Depending on your funding and experience, these properties can be good investments.
Before the 1970s, Americans shopped downtown. In both rural towns and urban neighborhoods, the shops and professional services anyone needed were all lined up in a neat walkable row. Most of those buildings were multilevel, with shops and offices at ground level and residential units above. This is the era in which mom-and-pop shops thrived and Main Street had it all. Ironically, some of the most expensive urban developments today look strikingly like this former era.
Then, mass big-box stores arrived. Convenience ruled supreme during this time. Buildings featuring large square footage attracted the masses away from downtown areas to the outskirts of town. Shopping malls and large retail stores offered a variety of product selections and bulk pricing consumers had never seen before.
Then came the age of internet shopping. Even dinosaurs like me, the ones who say they hate getting on the computer, must admit to shopping online every now and then. And who can blame us? We can sit on our couch and shop for anything while comparing products and prices from all over the world. The best part is our purchased items are shipped right to our door. This new form of shopping has left a huge vacancy in its wake.
What does one do with those enormous buildings when they go dark?
We lend on them. We have discovered developers that are great at repurposing large spaces, and we have found it to be a very profitable strategy for everyone involved. I’ll be the first to admit these projects are not for the newbie investor who has little money and experience. But for investors who have both, the potential is limitless.
For example, we recently loaned on two large former retail buildings. One was a former Sears building that was repurposed into a 95,000-square-foot gym. The other was a previous K-Mart building that was turned into a cannabis facility. One of our borrowers even found an expansive old brewery, by the coast, which was long forgotten. He repurposed it into covered cruise terminal parking, a six-story self‑storage space, a rooftop event center, and a 98-room hotel.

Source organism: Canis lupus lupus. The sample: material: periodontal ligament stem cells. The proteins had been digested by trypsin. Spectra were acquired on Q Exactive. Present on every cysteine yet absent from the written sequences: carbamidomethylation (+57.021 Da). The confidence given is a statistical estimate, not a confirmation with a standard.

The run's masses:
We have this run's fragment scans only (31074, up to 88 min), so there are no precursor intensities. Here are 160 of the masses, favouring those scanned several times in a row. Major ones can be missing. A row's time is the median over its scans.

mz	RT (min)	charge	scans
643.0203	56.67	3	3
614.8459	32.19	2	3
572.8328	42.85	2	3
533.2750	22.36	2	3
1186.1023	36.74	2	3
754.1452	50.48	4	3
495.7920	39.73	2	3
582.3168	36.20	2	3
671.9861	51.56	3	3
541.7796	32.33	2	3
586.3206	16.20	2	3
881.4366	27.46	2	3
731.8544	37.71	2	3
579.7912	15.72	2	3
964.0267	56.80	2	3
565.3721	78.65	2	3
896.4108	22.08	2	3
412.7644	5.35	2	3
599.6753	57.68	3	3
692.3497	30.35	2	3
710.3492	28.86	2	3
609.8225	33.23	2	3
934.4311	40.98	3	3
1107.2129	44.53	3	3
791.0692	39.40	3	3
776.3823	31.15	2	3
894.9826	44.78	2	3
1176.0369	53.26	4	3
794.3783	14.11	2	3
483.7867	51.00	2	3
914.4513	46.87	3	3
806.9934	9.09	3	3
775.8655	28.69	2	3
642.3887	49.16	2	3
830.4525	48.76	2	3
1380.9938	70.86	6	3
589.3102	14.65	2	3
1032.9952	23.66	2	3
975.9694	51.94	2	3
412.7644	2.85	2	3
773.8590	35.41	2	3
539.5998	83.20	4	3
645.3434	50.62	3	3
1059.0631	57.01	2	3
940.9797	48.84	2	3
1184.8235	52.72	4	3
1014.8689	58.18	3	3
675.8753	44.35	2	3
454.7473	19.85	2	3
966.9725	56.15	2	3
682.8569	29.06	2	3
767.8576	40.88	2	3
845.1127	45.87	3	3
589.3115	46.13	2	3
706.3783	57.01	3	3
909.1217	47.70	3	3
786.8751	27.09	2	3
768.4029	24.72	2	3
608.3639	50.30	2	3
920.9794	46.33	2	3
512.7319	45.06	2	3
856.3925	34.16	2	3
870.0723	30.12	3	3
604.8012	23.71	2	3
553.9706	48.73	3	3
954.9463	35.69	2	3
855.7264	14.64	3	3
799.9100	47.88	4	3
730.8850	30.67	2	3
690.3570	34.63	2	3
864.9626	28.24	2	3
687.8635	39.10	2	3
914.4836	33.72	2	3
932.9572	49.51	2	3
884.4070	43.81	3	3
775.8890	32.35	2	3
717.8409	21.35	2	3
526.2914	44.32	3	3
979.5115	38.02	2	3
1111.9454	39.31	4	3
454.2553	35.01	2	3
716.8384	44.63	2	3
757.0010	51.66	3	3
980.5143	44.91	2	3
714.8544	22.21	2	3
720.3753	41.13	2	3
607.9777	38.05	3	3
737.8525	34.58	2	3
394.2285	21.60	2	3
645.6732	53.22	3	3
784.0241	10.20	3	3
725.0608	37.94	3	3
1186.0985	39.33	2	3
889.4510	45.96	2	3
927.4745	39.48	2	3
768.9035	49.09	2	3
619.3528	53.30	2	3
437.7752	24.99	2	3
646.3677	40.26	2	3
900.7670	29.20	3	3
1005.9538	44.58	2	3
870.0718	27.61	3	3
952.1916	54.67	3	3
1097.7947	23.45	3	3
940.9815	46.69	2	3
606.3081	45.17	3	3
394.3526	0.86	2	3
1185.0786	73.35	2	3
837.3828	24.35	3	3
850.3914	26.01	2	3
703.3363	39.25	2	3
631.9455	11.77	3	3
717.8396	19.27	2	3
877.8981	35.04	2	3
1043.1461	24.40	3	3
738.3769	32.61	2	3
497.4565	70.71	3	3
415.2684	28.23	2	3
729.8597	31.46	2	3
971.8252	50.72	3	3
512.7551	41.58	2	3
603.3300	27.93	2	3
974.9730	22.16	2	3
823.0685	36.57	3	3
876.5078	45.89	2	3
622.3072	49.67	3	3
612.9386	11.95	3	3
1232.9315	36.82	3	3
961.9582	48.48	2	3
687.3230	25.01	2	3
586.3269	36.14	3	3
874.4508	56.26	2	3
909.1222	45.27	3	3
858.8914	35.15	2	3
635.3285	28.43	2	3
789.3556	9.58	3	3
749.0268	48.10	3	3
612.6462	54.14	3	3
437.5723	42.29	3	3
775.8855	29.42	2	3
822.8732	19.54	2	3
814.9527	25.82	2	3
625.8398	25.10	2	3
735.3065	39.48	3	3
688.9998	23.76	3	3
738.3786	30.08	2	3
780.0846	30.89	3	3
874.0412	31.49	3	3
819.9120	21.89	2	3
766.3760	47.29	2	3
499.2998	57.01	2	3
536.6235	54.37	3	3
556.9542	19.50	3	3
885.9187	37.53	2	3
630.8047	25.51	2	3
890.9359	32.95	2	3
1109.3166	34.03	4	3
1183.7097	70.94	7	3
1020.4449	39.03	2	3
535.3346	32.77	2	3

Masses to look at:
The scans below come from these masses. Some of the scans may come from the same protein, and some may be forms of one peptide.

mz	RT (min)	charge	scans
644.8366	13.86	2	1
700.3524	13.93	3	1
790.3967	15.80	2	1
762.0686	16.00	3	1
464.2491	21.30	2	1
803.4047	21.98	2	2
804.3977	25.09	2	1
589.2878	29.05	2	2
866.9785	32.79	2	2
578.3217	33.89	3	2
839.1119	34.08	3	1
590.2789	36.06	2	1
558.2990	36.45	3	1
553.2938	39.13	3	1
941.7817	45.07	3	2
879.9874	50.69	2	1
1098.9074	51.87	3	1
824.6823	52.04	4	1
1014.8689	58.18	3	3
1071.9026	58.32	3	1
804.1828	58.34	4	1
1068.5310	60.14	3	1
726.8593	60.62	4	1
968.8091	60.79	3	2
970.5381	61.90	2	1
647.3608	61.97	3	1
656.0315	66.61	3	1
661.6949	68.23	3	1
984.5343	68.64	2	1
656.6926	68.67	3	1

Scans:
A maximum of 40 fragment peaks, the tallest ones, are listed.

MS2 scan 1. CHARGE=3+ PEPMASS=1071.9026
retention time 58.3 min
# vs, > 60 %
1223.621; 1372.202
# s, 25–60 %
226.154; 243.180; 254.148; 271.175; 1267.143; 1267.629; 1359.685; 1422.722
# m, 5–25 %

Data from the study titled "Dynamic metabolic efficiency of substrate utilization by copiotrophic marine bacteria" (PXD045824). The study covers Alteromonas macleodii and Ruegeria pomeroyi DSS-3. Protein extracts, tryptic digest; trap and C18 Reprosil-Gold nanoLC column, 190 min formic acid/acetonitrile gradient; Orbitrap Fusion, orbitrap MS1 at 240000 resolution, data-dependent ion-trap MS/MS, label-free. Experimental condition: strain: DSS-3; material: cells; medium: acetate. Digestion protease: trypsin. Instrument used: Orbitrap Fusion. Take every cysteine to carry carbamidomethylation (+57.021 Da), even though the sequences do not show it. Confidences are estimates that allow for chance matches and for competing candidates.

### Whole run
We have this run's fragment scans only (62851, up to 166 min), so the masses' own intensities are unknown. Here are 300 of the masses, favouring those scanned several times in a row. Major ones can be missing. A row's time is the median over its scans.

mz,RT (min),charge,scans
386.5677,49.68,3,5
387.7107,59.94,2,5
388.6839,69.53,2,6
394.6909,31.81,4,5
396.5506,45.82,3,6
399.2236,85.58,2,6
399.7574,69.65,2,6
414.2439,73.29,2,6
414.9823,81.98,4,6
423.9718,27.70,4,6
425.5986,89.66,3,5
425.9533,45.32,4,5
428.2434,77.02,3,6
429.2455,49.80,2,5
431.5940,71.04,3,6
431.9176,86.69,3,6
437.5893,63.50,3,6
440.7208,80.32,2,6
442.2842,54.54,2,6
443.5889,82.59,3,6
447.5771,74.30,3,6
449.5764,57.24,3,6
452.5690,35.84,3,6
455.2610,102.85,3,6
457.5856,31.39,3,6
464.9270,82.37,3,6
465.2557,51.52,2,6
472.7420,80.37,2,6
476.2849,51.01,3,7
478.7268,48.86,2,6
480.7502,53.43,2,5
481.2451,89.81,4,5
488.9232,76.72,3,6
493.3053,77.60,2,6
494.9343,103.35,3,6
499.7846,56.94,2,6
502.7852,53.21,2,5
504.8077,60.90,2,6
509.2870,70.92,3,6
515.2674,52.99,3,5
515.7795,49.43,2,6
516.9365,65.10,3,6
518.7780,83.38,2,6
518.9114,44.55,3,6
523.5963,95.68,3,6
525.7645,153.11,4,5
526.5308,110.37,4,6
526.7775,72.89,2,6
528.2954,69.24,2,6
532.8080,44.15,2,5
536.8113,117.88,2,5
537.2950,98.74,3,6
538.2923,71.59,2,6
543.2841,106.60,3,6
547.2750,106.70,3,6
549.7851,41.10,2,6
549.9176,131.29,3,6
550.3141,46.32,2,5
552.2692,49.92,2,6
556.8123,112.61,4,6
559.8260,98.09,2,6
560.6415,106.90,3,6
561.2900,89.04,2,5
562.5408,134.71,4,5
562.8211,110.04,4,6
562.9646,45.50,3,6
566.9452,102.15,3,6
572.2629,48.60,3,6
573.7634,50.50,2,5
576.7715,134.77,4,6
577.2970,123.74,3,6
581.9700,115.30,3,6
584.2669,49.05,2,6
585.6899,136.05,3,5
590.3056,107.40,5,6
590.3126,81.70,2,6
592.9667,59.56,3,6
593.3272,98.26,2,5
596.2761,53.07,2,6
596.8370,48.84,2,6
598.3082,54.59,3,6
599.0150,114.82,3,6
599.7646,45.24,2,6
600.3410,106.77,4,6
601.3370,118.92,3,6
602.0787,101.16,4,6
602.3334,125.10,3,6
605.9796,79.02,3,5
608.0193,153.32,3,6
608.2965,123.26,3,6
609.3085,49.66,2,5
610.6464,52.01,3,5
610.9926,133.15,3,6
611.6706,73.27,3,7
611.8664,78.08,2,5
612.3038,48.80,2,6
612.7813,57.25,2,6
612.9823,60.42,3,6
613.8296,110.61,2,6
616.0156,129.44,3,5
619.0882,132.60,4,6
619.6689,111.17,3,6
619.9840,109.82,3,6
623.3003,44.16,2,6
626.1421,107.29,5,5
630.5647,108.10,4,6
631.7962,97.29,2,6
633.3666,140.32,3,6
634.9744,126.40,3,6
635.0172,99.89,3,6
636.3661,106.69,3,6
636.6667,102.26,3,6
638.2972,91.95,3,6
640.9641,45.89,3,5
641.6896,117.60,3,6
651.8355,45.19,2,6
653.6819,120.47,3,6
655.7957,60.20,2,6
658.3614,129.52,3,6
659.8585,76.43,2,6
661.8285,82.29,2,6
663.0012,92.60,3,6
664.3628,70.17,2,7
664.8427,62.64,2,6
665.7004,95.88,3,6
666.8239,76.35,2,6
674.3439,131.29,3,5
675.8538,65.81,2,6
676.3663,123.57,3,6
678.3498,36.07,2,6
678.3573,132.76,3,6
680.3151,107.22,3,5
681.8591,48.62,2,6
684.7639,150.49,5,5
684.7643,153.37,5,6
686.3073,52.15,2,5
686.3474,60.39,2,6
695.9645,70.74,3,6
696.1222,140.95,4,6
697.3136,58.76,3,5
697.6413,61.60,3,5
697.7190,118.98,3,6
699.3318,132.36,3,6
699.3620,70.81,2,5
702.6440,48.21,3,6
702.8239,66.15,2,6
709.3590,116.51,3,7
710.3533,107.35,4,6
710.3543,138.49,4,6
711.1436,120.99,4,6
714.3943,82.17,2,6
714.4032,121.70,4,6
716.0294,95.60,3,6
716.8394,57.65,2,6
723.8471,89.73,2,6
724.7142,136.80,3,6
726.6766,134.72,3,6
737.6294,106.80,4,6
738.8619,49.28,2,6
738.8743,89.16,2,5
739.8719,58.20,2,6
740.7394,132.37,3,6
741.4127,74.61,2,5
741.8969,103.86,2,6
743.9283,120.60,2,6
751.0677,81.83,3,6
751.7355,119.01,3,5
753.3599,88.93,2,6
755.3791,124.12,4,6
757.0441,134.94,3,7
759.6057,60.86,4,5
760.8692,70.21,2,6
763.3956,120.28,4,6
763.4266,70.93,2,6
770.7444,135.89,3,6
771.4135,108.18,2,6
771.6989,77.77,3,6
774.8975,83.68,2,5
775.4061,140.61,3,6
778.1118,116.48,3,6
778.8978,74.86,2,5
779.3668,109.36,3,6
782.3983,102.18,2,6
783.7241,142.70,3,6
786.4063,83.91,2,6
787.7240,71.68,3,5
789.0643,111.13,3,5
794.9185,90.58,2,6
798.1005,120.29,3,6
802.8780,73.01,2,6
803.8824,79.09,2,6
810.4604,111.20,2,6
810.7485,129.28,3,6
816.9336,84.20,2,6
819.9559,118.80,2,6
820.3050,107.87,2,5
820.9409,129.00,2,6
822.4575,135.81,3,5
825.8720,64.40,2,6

These few examples show that large buildings still offer value, even though they will likely never be used in the same way again. Their wide-open designs provide a blank canvas that can be easily converted into office facilities, trampoline parks, go-cart tracks, and a host of other uses. This is the time to think outside the box!
I have learned much from lending on these projects and watching our borrowers go through the process to complete the project. If you are considering such a project, it is important to look around the area to see what is missing. Consider multiple strategies by breaking the building down into smaller spaces. For example, think condos for retail space. And, most importantly, buy deep! These construction projects have more zeros, and the costs will add up fast. Make sure your borrower has bought the building at a low enough price to cover costly surprises—they will definitely show up.
If you have questions about a redevelopment project and you aren’t sure whether it fits your lending style, feel free to reach out to our team at Investor Loan Source.
Tom Berry is the co-founder and CEO of Investor Loan Source. Since 2007, Berry and his wife have accumulated a portfolio of more than 400 properties, including houses, apartment complexes, and commercial properties.
Berry is dedicated to assisting fellow real estate investors with pursuing their dreams of financial freedom.